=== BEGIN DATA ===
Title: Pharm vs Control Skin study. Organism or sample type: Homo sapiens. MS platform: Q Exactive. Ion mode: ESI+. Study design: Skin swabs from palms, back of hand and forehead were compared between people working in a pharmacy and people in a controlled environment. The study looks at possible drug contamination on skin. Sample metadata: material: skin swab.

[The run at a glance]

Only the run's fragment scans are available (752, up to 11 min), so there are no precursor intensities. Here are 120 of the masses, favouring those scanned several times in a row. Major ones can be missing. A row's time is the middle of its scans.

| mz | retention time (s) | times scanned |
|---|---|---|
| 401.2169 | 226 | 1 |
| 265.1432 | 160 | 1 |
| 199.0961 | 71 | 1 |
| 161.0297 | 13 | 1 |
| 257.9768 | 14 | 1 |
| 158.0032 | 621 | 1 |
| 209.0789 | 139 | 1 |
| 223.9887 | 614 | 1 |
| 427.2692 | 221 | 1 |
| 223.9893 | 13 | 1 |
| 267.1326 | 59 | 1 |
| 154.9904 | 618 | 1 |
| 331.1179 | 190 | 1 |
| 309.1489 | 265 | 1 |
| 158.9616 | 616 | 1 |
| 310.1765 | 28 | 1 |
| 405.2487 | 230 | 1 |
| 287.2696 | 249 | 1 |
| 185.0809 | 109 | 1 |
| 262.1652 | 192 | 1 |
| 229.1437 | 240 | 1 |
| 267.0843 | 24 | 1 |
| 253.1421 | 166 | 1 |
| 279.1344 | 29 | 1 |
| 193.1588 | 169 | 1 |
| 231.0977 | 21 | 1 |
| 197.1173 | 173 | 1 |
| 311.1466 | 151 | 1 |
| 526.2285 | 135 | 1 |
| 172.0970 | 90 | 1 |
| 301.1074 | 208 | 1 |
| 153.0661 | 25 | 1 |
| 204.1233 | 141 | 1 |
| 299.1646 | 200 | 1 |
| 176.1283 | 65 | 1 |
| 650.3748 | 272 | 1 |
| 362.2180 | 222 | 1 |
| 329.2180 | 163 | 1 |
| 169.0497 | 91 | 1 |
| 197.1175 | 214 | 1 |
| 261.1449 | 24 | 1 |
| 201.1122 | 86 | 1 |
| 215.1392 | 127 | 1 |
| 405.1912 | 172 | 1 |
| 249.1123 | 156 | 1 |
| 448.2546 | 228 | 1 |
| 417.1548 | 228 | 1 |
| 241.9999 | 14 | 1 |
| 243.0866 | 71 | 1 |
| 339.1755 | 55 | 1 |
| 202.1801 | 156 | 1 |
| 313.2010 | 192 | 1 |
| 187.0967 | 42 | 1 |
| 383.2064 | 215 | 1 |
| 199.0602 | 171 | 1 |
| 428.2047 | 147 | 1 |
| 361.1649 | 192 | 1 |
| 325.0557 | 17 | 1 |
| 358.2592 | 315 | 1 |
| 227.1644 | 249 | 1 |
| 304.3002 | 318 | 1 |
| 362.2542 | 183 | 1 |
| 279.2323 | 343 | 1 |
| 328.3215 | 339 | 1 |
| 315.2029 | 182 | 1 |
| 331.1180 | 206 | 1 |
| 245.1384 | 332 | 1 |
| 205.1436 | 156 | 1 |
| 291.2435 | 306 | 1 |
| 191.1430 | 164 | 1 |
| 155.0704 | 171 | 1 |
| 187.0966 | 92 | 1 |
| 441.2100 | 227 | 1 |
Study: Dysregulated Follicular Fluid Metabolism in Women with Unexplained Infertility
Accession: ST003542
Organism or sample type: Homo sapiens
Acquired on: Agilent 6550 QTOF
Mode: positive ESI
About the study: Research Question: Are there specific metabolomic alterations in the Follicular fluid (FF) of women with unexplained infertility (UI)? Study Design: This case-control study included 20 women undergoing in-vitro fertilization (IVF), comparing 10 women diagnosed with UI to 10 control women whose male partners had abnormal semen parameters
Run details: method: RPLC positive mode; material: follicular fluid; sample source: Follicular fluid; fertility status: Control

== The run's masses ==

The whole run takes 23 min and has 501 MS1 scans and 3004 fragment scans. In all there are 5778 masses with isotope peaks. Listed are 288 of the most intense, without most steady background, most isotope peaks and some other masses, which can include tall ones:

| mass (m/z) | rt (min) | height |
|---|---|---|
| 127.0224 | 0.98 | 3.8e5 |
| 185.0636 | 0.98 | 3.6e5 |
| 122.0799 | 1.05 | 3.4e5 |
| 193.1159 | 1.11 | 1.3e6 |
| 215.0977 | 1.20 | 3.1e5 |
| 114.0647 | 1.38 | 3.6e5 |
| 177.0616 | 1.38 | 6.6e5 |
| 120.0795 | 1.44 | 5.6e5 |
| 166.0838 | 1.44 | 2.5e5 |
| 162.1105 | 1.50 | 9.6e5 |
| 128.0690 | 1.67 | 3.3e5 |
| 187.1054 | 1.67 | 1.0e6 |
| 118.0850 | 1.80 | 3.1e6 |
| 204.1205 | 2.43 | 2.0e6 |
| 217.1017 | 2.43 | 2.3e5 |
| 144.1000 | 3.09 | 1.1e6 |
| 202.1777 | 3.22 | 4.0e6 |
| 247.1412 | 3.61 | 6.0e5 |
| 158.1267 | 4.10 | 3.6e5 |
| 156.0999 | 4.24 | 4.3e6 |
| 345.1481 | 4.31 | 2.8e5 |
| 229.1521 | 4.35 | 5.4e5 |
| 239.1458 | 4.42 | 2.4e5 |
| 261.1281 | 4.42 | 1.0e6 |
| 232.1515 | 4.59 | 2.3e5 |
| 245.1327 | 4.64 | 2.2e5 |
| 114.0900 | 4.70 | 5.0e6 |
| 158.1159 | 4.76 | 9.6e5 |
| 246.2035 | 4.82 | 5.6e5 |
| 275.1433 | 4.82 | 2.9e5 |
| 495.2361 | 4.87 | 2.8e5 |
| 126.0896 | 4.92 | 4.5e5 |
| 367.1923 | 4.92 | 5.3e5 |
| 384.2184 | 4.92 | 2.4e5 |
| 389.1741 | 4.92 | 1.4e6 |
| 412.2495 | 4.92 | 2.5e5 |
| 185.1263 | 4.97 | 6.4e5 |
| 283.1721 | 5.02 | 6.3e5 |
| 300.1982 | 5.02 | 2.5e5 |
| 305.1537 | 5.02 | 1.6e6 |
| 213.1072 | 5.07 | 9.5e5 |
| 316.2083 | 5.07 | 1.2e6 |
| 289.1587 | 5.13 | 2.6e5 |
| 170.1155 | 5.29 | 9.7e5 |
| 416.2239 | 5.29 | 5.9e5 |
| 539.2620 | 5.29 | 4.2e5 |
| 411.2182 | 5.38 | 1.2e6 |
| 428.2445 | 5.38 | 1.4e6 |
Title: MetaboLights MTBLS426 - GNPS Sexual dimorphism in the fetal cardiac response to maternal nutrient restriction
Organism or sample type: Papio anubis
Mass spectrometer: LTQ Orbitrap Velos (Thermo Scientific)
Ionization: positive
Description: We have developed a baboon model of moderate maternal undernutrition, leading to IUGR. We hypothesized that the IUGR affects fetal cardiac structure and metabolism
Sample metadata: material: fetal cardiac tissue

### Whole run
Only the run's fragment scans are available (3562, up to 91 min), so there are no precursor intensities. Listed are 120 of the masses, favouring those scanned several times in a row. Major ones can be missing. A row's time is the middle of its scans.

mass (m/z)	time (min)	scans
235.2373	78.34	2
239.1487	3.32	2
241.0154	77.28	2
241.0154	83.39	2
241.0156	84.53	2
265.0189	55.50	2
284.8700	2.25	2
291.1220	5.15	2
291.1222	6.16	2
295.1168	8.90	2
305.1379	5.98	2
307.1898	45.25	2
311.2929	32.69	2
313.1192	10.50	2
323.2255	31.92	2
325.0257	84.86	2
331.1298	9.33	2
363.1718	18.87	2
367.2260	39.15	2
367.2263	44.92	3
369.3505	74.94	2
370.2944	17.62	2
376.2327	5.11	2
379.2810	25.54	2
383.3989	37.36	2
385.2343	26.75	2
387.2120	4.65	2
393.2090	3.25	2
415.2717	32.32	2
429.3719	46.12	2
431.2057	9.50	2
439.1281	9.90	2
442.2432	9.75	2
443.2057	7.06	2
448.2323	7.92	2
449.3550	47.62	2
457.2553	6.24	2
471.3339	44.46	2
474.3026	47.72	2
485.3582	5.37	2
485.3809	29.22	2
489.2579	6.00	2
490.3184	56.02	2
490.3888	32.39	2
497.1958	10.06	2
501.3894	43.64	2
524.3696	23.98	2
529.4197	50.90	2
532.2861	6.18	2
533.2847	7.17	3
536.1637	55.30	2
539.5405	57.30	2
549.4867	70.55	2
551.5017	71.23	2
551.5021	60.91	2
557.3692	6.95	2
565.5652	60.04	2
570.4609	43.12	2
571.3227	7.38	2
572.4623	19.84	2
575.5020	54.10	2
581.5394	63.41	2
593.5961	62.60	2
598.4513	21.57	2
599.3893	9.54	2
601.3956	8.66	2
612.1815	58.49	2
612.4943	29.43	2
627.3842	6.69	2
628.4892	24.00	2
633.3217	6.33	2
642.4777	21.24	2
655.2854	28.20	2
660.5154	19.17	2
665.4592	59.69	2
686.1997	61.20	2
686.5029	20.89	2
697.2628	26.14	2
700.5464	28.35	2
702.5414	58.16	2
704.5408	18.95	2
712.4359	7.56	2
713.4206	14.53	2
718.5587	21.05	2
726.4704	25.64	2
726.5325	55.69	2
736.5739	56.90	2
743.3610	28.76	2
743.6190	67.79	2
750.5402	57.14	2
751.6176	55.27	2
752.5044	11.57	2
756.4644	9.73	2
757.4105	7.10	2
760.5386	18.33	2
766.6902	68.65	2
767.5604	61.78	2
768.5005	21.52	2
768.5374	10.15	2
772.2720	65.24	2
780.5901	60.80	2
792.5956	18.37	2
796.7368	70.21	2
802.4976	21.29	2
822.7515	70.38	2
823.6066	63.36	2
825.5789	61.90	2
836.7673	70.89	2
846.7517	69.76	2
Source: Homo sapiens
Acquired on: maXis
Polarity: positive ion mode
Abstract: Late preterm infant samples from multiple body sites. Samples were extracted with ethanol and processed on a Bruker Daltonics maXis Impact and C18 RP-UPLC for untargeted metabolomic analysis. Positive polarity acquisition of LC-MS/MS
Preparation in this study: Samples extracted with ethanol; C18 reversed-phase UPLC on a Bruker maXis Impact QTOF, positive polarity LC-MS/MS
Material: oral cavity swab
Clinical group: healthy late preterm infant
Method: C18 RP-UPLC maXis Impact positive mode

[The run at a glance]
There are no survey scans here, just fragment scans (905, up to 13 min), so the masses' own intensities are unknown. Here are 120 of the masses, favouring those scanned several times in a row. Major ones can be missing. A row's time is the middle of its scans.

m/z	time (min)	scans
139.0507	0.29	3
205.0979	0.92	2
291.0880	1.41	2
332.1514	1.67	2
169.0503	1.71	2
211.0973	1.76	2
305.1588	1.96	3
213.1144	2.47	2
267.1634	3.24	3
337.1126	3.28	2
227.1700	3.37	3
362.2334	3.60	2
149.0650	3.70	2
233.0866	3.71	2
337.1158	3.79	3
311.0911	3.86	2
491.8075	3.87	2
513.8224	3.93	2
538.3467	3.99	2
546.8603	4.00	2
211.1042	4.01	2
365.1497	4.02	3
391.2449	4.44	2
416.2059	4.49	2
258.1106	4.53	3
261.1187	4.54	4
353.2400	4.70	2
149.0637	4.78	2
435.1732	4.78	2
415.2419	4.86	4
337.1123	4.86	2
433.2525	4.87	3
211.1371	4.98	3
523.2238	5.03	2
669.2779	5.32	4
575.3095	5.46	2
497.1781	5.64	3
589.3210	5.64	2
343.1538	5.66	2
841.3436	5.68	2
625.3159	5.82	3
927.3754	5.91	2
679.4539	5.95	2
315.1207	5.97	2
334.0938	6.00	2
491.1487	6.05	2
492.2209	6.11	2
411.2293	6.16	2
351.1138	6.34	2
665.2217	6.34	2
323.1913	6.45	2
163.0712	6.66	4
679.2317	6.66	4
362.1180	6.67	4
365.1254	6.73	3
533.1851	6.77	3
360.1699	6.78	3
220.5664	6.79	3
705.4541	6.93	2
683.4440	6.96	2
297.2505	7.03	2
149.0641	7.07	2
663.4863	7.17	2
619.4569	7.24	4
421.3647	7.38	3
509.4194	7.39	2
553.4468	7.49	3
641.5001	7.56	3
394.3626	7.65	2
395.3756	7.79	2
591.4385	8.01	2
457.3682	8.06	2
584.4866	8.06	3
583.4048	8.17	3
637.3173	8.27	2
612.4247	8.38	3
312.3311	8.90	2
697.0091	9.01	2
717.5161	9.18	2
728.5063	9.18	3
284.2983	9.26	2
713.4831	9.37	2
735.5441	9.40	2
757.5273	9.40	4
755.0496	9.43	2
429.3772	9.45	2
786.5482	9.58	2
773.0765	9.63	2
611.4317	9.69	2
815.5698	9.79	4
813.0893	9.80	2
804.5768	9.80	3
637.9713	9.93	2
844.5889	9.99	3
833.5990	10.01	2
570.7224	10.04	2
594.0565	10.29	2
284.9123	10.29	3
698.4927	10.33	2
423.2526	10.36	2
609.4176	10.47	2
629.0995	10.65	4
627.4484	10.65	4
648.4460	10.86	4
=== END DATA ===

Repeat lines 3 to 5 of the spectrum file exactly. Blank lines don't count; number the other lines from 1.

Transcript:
Only the run's fragment scans are available (752, up to 11 min), so there are no precursor intensities. Here are 120 of the masses, favouring those scanned several times in a row. Major ones can be missing. A row's time is the middle of its scans.

| mz | retention time (s) | times scanned |
|---|---|---|